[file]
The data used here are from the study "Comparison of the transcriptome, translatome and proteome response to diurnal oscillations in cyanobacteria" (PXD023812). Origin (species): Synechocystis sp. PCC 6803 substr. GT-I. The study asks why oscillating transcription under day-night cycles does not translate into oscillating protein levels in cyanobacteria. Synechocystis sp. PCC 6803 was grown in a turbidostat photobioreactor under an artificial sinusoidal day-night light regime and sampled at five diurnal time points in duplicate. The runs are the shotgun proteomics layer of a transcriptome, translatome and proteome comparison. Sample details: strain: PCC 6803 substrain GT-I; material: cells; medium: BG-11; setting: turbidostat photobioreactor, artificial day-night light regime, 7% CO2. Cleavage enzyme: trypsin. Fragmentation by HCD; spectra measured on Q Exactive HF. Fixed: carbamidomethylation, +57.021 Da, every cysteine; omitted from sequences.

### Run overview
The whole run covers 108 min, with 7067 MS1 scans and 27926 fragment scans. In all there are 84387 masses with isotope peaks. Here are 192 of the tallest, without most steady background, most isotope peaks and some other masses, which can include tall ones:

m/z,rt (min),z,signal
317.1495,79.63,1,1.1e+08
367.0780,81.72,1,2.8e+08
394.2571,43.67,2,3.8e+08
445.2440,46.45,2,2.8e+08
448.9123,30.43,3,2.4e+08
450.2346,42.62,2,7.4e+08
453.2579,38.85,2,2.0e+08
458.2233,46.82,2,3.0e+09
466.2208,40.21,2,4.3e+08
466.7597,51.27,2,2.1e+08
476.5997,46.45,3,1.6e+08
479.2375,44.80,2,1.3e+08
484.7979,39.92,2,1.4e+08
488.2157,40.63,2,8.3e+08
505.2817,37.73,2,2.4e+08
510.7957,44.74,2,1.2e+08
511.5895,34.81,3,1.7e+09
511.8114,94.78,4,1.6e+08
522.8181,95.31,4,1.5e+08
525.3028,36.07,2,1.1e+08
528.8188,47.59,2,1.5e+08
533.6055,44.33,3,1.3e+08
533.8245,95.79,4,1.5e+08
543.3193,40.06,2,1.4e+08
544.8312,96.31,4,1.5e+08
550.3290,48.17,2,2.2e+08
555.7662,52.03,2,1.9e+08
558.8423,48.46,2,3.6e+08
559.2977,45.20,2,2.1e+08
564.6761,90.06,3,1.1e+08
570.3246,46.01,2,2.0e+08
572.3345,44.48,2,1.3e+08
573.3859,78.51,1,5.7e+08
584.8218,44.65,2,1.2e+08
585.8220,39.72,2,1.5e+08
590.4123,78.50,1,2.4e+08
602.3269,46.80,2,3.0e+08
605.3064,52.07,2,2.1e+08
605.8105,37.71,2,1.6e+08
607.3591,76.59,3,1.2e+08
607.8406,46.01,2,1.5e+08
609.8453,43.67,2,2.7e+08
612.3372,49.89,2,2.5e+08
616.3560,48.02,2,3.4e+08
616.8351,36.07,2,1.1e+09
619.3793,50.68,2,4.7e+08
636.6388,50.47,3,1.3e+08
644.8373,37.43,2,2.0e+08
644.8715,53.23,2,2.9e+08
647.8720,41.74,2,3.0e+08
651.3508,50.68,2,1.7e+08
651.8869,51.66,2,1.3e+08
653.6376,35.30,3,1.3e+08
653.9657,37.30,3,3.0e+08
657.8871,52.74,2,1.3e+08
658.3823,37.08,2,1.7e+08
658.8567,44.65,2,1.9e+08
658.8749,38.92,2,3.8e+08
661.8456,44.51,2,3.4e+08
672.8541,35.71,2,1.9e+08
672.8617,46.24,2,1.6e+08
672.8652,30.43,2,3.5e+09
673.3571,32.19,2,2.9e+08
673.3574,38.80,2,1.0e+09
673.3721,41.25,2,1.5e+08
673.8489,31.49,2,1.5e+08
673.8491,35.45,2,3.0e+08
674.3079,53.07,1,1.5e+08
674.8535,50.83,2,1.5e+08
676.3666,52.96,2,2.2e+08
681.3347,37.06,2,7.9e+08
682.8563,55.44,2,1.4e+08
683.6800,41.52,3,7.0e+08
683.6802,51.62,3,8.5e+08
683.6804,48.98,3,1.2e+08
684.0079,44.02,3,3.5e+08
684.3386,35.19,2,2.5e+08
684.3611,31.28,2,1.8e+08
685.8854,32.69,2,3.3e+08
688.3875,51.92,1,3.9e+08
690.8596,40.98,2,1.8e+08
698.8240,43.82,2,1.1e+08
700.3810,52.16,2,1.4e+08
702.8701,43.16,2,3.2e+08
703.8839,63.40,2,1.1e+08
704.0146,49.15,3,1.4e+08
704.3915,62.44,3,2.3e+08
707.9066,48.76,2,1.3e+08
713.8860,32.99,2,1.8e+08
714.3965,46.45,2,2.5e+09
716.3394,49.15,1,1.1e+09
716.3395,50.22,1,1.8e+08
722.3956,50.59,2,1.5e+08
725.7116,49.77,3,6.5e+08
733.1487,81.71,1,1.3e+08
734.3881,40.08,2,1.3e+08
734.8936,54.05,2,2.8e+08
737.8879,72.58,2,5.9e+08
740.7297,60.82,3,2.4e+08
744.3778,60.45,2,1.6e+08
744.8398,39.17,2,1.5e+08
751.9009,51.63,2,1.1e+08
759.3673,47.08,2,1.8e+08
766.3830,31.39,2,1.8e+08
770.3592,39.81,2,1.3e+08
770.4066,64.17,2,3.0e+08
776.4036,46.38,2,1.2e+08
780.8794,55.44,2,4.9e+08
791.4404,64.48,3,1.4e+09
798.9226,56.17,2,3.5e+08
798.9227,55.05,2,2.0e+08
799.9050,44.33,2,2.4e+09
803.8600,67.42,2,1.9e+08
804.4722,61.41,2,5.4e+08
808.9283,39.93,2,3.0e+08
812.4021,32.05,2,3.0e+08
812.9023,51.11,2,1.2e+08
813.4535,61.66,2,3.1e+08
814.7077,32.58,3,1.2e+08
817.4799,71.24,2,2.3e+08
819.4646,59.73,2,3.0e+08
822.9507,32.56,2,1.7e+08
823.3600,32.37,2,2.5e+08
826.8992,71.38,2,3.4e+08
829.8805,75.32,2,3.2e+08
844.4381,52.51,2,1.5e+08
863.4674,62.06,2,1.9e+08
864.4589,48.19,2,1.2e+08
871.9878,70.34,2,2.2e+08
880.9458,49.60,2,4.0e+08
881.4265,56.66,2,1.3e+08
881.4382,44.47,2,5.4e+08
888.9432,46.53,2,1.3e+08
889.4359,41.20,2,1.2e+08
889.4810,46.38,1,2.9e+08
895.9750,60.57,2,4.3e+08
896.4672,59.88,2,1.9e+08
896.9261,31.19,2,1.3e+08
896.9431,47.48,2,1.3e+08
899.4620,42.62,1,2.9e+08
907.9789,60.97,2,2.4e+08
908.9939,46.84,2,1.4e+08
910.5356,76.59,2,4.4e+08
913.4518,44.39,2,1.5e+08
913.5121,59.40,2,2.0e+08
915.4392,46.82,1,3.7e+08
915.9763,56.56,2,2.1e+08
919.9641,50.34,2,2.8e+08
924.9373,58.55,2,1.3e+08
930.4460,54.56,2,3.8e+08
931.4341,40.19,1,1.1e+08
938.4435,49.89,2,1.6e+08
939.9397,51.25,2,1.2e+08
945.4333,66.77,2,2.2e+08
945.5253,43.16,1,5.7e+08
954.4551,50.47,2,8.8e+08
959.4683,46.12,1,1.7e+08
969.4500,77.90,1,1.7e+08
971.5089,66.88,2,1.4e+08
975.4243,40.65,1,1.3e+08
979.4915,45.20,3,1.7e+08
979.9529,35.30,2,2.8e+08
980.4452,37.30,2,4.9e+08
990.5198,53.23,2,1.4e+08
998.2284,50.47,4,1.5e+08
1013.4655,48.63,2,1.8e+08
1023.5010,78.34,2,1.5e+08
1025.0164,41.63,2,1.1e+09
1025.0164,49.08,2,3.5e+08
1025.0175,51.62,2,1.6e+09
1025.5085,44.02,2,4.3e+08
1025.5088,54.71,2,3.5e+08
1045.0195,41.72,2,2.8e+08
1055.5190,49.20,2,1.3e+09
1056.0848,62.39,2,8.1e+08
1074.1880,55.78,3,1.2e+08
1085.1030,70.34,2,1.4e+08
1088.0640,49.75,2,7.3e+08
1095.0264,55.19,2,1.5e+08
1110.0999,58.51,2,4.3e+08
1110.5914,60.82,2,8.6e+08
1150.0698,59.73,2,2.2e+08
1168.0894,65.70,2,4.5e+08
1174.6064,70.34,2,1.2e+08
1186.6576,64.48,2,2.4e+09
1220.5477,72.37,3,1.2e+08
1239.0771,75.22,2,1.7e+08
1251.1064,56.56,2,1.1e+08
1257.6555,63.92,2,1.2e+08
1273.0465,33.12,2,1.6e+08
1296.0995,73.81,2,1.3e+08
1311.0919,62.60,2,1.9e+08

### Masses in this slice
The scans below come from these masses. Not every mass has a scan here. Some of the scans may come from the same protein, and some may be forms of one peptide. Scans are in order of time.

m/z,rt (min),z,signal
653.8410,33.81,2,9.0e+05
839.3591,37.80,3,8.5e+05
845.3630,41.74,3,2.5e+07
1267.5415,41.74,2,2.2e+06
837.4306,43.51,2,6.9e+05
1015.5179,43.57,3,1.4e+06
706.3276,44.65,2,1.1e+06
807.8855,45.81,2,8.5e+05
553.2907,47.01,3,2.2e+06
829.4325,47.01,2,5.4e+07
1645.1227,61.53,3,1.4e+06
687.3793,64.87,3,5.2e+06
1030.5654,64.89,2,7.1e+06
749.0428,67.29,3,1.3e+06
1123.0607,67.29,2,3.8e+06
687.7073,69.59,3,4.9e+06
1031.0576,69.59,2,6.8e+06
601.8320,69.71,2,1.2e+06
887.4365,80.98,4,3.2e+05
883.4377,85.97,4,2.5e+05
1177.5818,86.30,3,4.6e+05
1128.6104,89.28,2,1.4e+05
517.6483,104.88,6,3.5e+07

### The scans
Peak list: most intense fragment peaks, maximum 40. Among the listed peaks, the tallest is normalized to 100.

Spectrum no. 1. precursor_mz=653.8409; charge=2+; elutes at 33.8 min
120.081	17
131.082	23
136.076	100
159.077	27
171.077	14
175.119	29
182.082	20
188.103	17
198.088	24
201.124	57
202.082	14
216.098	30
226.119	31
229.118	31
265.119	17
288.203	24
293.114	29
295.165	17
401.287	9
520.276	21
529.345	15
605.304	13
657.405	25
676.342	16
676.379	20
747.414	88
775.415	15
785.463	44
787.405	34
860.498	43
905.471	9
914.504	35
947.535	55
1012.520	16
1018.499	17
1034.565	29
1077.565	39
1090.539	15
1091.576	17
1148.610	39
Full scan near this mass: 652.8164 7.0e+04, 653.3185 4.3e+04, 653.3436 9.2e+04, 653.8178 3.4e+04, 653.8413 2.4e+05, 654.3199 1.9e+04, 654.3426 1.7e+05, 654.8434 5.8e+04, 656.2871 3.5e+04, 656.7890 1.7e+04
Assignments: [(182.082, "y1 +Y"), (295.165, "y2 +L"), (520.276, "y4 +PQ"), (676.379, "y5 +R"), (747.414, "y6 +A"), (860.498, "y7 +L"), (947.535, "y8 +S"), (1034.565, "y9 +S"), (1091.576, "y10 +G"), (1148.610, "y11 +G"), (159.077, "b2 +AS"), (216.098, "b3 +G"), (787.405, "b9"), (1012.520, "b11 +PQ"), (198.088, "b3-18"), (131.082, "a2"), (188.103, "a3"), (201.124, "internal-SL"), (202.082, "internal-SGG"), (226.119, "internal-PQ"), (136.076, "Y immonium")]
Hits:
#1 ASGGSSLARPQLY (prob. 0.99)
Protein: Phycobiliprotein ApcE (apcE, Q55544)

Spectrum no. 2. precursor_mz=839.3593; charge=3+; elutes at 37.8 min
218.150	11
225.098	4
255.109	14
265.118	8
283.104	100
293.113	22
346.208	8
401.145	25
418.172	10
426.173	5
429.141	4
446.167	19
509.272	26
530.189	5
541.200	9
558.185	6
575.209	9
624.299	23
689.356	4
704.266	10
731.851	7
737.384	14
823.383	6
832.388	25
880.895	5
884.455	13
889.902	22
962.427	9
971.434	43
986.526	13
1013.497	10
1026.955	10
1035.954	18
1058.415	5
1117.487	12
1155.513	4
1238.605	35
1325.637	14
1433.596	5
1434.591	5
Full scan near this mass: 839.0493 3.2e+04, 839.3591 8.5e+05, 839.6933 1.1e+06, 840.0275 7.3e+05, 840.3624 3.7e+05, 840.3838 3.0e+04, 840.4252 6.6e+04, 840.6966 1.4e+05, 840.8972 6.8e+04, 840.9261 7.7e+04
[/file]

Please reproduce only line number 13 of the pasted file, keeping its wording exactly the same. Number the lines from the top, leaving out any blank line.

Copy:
466.2208,40.21,2,4.3e+08